You can create stunning combination baskets by using plants with a variety of colors, textures and growth habits. Center spiking plants are not always necessary in a basket but they do provide added interest and another option for color and Angelonia angustifolia Angelmist or Serena series are good choices. Supertunias will provide impact and vibrancy with their large flowers while the smaller flower heads of verbena and lantana make a soft transition to trailing plants like sweet potato vines (Ipomoea batatas). The restrained growth habit of the Sweet Caroline series makes them well-behaved companions. For extra color and continuous blooms, fill in with tiny flowered Chrysocephalum apiculatum ‘Flambe Yellow’ (strawflower) and you have created a striking arrangement.

Perennials work well in a basket but they have a short bloom time so consider them mainly for their foliage. A good example is Lamium maculatum ‘Pink Chablis’ which provides only spring blooms but variegated foliage accents all summer. Houseplants are a good basket choice for dense shade areas. They will not grow fast enough to fill out a basket in one season but that works to your advantage if you initially fill the container with mature plants since they won’t outgrow their space before the season ends. Retired plants can then come inside for the winter.

Plant bulbs in a winter basket with hardy ivy for early season color.  After the flowers are spent replace them with next season’s selections. The mature ivy will help give your container a full appearance.

A Basket for Three Seasons

Although this may sound like a lot of effort, the only real work comes in planning and preparation. Properly nourished and watered, a healthy basket with well-chosen plants could last three full seasons, from spring through fall, giving you months of pleasure – a great return on the time you have invested.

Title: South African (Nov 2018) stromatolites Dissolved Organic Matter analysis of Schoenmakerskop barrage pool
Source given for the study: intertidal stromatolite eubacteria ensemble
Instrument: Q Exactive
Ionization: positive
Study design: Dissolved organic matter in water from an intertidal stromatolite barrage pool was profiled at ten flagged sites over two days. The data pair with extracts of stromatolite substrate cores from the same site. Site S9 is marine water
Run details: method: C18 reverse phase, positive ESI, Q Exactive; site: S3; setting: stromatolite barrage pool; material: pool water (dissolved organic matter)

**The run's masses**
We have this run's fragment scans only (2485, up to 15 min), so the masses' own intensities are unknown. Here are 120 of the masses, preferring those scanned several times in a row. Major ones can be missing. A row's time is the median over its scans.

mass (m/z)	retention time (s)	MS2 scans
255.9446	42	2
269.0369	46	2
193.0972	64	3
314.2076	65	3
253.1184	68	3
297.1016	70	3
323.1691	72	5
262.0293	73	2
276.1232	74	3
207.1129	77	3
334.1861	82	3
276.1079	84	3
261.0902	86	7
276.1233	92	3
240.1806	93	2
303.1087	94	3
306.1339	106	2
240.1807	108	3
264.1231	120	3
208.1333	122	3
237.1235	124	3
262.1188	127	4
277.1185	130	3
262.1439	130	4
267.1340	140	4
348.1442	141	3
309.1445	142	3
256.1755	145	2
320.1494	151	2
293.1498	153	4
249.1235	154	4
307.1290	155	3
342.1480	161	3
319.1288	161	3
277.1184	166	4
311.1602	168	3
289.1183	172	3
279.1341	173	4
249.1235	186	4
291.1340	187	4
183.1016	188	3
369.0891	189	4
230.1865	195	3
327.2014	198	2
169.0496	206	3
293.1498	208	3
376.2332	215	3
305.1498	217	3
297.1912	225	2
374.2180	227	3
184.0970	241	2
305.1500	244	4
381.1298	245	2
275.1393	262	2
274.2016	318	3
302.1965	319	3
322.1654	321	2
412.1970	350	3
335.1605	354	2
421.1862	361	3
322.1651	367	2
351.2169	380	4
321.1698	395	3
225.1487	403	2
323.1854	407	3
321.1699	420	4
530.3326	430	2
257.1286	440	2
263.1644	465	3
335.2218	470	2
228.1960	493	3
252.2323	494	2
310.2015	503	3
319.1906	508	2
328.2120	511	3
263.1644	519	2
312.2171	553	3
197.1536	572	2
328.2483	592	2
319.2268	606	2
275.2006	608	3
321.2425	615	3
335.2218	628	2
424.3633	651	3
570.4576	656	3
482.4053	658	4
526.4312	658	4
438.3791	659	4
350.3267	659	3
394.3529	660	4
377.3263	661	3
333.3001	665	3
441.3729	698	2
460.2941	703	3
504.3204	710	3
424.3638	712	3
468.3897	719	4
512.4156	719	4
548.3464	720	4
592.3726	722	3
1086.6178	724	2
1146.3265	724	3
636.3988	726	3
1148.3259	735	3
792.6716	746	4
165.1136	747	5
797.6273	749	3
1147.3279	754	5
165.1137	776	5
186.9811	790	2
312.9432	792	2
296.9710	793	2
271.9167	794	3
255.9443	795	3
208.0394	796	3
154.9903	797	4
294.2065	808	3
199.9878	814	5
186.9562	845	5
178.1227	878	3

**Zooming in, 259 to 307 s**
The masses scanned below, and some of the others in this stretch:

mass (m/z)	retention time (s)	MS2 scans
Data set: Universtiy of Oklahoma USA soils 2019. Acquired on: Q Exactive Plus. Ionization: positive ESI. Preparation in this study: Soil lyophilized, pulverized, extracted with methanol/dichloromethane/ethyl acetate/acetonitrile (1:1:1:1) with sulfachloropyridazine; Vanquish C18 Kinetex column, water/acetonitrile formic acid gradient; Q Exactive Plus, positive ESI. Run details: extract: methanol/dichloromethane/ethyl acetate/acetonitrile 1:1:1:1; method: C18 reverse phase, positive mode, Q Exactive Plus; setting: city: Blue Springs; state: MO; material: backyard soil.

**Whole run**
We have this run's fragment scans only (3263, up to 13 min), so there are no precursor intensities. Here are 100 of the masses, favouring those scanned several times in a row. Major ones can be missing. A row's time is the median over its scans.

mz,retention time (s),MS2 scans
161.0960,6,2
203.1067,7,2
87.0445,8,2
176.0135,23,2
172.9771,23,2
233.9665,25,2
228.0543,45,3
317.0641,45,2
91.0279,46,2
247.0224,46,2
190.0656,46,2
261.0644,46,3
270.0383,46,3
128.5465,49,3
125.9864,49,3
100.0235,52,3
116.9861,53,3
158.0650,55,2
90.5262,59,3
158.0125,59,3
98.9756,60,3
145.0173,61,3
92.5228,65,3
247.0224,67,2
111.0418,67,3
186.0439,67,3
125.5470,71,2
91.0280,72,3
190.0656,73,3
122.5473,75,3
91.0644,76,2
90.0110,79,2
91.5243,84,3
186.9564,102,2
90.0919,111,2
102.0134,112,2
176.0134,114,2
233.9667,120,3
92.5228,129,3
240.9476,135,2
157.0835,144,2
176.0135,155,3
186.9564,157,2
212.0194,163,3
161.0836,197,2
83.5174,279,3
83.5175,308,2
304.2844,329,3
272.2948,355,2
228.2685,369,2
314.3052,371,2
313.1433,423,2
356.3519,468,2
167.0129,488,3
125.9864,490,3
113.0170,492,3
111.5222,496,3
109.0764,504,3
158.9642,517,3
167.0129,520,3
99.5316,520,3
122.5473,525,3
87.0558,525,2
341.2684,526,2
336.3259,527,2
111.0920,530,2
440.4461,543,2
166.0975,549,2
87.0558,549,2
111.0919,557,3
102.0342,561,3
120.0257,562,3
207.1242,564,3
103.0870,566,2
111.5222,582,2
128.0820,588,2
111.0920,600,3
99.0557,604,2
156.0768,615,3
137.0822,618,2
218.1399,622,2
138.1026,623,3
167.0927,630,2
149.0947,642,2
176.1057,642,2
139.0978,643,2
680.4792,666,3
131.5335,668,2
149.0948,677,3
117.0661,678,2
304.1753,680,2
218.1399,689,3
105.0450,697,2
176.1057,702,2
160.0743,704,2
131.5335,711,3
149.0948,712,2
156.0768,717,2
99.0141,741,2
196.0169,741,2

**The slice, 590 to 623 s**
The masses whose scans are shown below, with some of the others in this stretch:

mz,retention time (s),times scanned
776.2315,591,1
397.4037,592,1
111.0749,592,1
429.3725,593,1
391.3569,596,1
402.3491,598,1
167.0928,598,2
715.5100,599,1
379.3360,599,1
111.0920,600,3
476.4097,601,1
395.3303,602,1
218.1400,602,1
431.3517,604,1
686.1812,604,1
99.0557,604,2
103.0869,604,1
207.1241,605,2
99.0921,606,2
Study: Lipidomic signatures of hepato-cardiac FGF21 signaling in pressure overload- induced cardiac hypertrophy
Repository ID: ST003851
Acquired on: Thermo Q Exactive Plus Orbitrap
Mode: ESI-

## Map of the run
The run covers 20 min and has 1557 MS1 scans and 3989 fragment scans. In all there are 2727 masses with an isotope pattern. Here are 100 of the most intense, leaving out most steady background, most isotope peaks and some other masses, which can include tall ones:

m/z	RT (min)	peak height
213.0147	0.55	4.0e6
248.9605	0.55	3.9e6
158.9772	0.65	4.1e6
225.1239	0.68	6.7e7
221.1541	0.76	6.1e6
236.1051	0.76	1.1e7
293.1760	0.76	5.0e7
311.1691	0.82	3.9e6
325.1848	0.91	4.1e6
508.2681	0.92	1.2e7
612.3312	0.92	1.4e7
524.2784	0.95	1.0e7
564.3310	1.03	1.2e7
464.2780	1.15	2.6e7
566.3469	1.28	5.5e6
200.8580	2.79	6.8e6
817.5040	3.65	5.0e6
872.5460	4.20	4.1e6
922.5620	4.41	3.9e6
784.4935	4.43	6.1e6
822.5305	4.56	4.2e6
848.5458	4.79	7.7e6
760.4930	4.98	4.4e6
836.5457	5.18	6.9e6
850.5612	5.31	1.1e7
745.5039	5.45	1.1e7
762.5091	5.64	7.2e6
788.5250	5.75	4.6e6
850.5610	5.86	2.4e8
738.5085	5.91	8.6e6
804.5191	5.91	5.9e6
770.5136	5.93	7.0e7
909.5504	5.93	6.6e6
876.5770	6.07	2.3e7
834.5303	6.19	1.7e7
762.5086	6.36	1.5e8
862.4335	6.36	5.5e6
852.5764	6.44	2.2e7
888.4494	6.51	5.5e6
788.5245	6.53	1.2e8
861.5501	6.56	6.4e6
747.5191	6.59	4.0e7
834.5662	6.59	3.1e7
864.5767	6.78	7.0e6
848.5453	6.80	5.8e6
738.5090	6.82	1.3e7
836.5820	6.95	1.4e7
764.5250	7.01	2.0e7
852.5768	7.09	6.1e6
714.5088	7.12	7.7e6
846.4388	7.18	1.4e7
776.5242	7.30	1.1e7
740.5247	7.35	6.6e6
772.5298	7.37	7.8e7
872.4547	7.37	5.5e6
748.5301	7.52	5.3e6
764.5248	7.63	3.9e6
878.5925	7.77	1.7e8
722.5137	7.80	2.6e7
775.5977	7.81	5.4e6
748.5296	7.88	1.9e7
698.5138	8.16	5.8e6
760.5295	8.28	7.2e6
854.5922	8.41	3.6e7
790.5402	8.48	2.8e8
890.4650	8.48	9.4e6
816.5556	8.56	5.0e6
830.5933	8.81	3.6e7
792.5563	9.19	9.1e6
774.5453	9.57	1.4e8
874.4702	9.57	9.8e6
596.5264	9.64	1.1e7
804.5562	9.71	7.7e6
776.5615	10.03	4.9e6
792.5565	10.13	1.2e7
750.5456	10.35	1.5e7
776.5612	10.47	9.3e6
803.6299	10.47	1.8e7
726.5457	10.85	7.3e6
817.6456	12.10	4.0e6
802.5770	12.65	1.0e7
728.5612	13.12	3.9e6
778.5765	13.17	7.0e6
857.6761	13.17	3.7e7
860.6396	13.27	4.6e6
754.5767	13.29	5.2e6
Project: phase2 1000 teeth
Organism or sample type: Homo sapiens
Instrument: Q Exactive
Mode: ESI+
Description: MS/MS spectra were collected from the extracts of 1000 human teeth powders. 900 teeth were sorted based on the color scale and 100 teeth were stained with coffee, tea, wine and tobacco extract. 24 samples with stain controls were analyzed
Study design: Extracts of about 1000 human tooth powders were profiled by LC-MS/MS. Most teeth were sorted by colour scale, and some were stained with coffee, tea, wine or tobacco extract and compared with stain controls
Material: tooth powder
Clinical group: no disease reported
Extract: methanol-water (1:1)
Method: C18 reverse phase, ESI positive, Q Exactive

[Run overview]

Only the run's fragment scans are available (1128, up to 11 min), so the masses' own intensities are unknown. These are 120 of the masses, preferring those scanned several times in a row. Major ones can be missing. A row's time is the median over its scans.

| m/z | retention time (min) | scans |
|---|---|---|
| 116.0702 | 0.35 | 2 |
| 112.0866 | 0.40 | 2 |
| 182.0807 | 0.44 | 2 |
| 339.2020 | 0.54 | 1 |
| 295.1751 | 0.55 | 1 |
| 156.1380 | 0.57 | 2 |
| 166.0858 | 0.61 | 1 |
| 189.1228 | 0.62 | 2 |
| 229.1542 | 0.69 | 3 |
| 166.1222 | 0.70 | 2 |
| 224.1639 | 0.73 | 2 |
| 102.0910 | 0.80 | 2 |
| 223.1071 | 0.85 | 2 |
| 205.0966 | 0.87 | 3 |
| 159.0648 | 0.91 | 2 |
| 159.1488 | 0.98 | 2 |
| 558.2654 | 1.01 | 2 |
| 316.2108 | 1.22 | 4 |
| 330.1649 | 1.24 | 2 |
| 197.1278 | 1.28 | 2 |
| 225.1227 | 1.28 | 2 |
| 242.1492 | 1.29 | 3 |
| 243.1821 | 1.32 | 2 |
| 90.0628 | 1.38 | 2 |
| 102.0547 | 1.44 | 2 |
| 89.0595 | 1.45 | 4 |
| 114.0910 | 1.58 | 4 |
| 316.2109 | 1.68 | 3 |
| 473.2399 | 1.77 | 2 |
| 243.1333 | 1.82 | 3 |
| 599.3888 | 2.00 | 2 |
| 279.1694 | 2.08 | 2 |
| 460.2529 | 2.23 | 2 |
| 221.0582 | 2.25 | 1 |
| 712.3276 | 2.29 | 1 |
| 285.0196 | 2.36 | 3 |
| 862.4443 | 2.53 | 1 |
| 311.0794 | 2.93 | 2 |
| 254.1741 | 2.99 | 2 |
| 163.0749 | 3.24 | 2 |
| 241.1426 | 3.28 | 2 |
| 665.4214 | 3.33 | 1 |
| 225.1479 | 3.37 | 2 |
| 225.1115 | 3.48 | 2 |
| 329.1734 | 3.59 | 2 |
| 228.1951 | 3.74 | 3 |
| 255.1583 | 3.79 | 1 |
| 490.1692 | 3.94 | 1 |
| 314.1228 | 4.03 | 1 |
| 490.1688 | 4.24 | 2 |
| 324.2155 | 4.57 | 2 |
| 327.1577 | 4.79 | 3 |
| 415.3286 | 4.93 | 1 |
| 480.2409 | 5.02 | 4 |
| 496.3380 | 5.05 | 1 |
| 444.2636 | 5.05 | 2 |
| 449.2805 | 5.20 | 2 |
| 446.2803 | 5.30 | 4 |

Tried and True Plants
There are lots of plants to choose from when designing your basket. These are some of the best.

Petunia cvs                                                       • Calibrachoa cvs – Million Bells
Cuphea llavea                                                    • Lantana camara cvs
Evolvulus glomeratus – blue daze                        • Begonia – dragon wing
Torenia cvs – wishbone plant                              • Lamium maculatum –spotted dead nettle
Lysimachia nummularia - creeping Jenny              • Dicondra argentea ‘Silver Falls’
Ipomoea batatas – sweet potato vine                  • Hedera helix – ivy
Lysimachia congestiflora ‘Walkabout Sunset’        • Helichrysum petiolare – licorice plant
Scaevola aemula cvs                                           • Verbena cvs   

Cooler Weather Plants - These do better in cooler weather and may only last through spring if you live in hotter climates.

Lobelia erinus cvs               • Nemesia fruticans cvs
Browalia americana cvs        • Sutera cordata (bacopa) cvs
Diascia spp and cvs

Cuphea llavea
‘Totally Tempted’
Ipomoea batatas
‘Sweet Caroline Sweetheart Purple’
Lantana camara
Luscious Grape’
Nemesia fruticans
‘Opal Innocence’
Scaevola aemula
‘New Wonder
‘Catalina Gilded Grape’


(From State-by-State Gardening May 2010.)


Posted: 03/16/11   RSS | Print